Vice President Dick Cheney said Monday that he was directly involved in approving severe interrogation methods used by the CIA, and that the prison at Guantanamo Bay, Cuba, should remain open indefinitely.Jonathan Turley all but predicted this:
Cheney's remarks on Guantanamo appear to put him at odds with President Bush, who has expressed a desire to close the prison, although the decision is expected to be left to the incoming administration of President-elect Barack Obama.
Cheney's comments also mark the first time that he has acknowledged playing a central role in clearing the CIA's use of an array of controversial interrogation tactics, including a simulated drowning method known as waterboarding.
"I was aware of the program, certainly, and involved in helping get the process cleared," Cheney said in an interview with ABC News.
Asked whether he still believes it was appropriate to use the waterboarding method on terrorism suspects, Cheney said: "I do."
TURLEY: What the administration is doing is they know that the people that want him to pardon our torture program is primarily the Democrats, not the Republicans. The Democratic leadership would love to have a pardon so they could go to their supporters and say, “Look, there’s really nothing we could do.”What would the argument be? Jack Goldsmith, another law professor who once described the threat of prosecutions of Administration officials for authorizing torture as “the judicialization of international politics,” provides it:
Well, the Bush administration is calling their bluff. They know that the Democratic leadership will not allow criminal investigations or indictments.
He explains that in his view the “danger now is that lawyers will become excessively cautious in giving advice and will substitute predictions of political palatability for careful legal judgment.”Goldsmith's preferred solution?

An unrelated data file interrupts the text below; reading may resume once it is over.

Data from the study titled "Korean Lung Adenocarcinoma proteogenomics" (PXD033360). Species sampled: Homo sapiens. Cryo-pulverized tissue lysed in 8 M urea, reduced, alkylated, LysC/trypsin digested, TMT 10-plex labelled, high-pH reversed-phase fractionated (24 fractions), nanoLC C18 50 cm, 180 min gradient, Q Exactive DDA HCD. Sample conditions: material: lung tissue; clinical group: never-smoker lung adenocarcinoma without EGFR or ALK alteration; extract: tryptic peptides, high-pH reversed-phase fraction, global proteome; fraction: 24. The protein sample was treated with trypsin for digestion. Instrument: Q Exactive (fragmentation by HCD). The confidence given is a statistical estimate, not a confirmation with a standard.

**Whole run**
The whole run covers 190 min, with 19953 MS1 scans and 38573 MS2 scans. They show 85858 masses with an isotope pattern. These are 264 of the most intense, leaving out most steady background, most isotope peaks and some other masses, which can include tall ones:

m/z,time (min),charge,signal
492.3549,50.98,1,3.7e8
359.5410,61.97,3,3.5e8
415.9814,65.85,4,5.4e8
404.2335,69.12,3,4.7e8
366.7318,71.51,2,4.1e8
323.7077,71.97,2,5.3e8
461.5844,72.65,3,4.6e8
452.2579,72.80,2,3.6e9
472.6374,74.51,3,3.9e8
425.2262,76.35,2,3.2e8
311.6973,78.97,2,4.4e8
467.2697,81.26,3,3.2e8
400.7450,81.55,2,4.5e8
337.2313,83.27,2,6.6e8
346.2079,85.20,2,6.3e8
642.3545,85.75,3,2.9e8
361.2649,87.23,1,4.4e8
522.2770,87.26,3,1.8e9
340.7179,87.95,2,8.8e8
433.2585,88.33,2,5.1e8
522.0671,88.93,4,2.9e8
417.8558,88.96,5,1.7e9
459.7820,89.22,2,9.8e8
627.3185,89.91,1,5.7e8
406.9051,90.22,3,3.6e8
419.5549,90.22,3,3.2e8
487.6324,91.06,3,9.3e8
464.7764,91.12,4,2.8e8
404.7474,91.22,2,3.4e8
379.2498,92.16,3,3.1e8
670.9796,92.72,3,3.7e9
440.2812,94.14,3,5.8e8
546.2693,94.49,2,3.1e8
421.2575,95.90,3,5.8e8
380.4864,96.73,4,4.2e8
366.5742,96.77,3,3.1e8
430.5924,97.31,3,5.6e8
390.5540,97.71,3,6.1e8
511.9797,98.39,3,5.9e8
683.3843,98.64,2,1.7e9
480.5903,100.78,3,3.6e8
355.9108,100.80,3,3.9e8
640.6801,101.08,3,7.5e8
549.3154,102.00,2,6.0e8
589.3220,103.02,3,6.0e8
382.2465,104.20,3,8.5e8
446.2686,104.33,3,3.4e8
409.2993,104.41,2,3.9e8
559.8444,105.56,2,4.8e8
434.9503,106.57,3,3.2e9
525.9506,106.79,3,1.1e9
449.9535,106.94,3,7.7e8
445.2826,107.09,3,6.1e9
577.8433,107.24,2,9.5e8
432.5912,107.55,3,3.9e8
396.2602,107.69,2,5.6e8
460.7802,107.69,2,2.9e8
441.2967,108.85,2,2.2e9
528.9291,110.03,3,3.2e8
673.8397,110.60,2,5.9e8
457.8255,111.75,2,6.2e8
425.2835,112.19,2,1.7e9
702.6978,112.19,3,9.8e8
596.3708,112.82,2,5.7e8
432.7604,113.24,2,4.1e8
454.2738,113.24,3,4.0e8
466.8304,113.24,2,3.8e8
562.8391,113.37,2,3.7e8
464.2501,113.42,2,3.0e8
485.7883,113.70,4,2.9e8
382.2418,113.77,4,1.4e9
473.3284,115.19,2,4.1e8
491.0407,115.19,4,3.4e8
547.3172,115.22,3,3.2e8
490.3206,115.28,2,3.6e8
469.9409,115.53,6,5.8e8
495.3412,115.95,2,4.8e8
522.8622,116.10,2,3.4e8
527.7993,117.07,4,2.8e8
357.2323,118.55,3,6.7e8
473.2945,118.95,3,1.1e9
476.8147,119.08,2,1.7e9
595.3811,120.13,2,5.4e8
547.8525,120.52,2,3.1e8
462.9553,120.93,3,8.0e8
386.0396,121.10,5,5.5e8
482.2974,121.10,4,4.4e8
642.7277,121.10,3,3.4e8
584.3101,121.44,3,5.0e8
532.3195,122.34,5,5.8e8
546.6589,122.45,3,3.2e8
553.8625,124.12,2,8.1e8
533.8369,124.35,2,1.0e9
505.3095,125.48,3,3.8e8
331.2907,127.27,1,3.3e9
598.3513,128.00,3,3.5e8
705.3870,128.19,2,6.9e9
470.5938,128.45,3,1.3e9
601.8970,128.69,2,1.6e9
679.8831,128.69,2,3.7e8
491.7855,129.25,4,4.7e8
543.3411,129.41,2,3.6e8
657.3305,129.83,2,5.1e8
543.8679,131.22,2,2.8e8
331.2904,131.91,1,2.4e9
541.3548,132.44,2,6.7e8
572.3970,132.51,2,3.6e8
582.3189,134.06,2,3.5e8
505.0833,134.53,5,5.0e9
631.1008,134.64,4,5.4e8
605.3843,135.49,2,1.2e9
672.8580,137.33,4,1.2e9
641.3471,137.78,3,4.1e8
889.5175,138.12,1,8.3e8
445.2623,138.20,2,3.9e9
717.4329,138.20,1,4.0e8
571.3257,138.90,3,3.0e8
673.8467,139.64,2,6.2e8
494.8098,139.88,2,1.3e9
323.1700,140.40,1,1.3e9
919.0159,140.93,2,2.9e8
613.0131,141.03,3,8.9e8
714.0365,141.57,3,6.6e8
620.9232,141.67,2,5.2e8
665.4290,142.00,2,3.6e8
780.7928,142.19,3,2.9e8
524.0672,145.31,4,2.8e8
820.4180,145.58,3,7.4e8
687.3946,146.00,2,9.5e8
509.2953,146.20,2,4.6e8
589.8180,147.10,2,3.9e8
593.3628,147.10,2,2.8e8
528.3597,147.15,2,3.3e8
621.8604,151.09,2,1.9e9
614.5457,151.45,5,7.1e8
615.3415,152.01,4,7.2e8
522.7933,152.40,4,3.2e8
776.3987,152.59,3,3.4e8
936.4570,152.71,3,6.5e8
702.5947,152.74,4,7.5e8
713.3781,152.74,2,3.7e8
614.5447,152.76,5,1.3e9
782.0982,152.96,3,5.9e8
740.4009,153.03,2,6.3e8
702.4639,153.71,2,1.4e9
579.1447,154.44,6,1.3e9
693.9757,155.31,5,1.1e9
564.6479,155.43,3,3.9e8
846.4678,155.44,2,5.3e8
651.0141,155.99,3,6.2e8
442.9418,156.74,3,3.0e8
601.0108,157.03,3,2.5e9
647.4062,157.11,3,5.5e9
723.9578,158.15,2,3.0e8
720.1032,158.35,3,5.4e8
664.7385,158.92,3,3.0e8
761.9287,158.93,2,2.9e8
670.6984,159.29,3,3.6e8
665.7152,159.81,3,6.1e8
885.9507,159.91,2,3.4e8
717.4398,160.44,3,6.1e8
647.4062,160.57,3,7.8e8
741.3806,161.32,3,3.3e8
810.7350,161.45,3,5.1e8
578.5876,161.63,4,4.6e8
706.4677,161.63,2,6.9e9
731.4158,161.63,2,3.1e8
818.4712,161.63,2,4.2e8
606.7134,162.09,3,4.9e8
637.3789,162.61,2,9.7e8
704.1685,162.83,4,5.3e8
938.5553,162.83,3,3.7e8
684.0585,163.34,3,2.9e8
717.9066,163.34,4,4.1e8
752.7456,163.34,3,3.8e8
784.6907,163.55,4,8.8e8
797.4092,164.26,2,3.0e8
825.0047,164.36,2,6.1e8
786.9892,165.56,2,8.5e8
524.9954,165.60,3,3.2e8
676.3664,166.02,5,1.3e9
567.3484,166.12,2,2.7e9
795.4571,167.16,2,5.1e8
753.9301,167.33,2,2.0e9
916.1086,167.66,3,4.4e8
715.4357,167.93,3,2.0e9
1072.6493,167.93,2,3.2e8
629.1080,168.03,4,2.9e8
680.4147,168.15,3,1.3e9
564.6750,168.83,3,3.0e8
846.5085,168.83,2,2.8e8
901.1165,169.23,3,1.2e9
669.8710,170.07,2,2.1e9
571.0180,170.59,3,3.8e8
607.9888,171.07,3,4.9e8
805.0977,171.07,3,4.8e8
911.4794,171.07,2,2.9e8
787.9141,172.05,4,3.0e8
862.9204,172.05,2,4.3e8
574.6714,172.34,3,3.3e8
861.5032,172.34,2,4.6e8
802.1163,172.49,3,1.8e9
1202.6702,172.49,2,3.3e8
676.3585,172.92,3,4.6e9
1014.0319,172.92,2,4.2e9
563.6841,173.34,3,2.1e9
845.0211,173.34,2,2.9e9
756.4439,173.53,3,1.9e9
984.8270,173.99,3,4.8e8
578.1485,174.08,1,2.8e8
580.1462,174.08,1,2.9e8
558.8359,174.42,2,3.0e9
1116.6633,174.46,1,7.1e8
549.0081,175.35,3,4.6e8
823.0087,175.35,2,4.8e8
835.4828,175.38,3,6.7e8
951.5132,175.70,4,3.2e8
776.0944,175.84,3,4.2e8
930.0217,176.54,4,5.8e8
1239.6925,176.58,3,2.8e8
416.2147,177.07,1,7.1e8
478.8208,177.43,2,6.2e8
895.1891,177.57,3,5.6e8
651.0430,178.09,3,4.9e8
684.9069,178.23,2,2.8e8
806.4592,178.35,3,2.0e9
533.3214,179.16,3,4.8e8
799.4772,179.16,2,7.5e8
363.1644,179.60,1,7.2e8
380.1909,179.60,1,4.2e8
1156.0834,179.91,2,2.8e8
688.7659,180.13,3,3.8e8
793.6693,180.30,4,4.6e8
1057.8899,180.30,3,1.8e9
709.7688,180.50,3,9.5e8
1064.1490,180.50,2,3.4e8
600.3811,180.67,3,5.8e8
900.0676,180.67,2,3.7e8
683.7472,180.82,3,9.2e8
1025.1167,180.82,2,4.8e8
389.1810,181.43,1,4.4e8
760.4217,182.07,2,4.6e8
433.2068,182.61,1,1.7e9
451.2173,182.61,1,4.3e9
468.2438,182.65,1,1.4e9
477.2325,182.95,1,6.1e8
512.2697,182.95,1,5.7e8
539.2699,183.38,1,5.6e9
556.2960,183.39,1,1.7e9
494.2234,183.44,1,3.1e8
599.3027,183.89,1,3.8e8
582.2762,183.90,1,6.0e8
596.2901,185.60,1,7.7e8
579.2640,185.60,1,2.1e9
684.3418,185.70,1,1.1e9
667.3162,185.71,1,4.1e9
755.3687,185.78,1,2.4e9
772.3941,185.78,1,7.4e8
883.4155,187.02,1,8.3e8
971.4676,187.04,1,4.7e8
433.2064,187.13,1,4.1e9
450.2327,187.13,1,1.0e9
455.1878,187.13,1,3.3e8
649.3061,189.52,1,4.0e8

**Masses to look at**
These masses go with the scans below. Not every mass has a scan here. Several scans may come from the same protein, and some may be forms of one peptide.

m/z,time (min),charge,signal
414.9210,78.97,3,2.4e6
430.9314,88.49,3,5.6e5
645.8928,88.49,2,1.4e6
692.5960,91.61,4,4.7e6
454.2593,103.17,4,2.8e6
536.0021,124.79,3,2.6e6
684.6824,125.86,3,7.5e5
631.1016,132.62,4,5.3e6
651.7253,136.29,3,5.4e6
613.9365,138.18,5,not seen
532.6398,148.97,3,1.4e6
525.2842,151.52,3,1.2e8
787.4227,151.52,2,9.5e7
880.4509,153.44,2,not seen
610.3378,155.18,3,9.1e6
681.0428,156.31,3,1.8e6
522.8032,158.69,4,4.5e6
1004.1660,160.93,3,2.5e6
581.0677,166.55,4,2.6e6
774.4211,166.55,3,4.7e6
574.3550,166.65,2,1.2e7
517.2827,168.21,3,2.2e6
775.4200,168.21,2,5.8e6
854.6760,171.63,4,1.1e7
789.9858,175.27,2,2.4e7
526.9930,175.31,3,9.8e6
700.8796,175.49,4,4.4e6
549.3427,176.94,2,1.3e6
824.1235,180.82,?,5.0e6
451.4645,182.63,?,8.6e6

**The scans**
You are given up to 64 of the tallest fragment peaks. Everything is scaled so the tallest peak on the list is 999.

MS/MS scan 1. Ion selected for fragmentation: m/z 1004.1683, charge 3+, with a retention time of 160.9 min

The best way for the Obama administration to establish a record of what happened under President Bush without further debilitating our national security system is simply to let the many current investigations run their course.Which may be exactly what Obama does:
The Obama plan, first revealed by Salon in August, would emphasize fact-finding investigation over prosecution. It is gaining currency in Washington as Obama advisors begin to coordinate with Democrats in Congress on the proposal. The plan would not rule out future prosecutions, but would delay a decision on that matter until all essential facts can be unearthed. Between the time necessary for the investigative process and the daunting array of policy problems Obama will face upon taking office, any decision on prosecutions probably would not come until a second Obama presidential term, should there be one.Meanwhile, today, three of five Bosnians who have been prisoners in Gitmo since 2001 were finally repatriated (albeit in shackles) to Bosnia. As an earlier report on the order of their release noted:
With this as the first of many Guantanamo cases due to be reviewed by federal judges in the coming months, Thursday's ruling will likely be seen as a signal to other judges to be skeptical of the government representations.This may be what spurred Cheney's ire. He hasn't been able to establish a law-free system of imprisonment, and so as he leaves he makes his lawless position clear. Grandmere Mimi calles him shameless. Dick Cheney is worse than shameless. He is defiant. This is Cheney daring Obama to prosecute him. He knows Obama won't do it. Or rather, he doubts Obama will do it. As do I.
In fact, the case ruled on today has become a prime example of the moving target the government has presented as legal justification for many of the detentions.
If he doesn't, we are a government of men, not of laws, and Dick Nixon is proven right: when the President (or Vice-President) does it, it's legal.
Prosecuting all the other actors in this mess now, without pursuing Dick Cheney, would make the entire affair pointless and an offense to justice. But will it happen?
Is there a Santa Claus?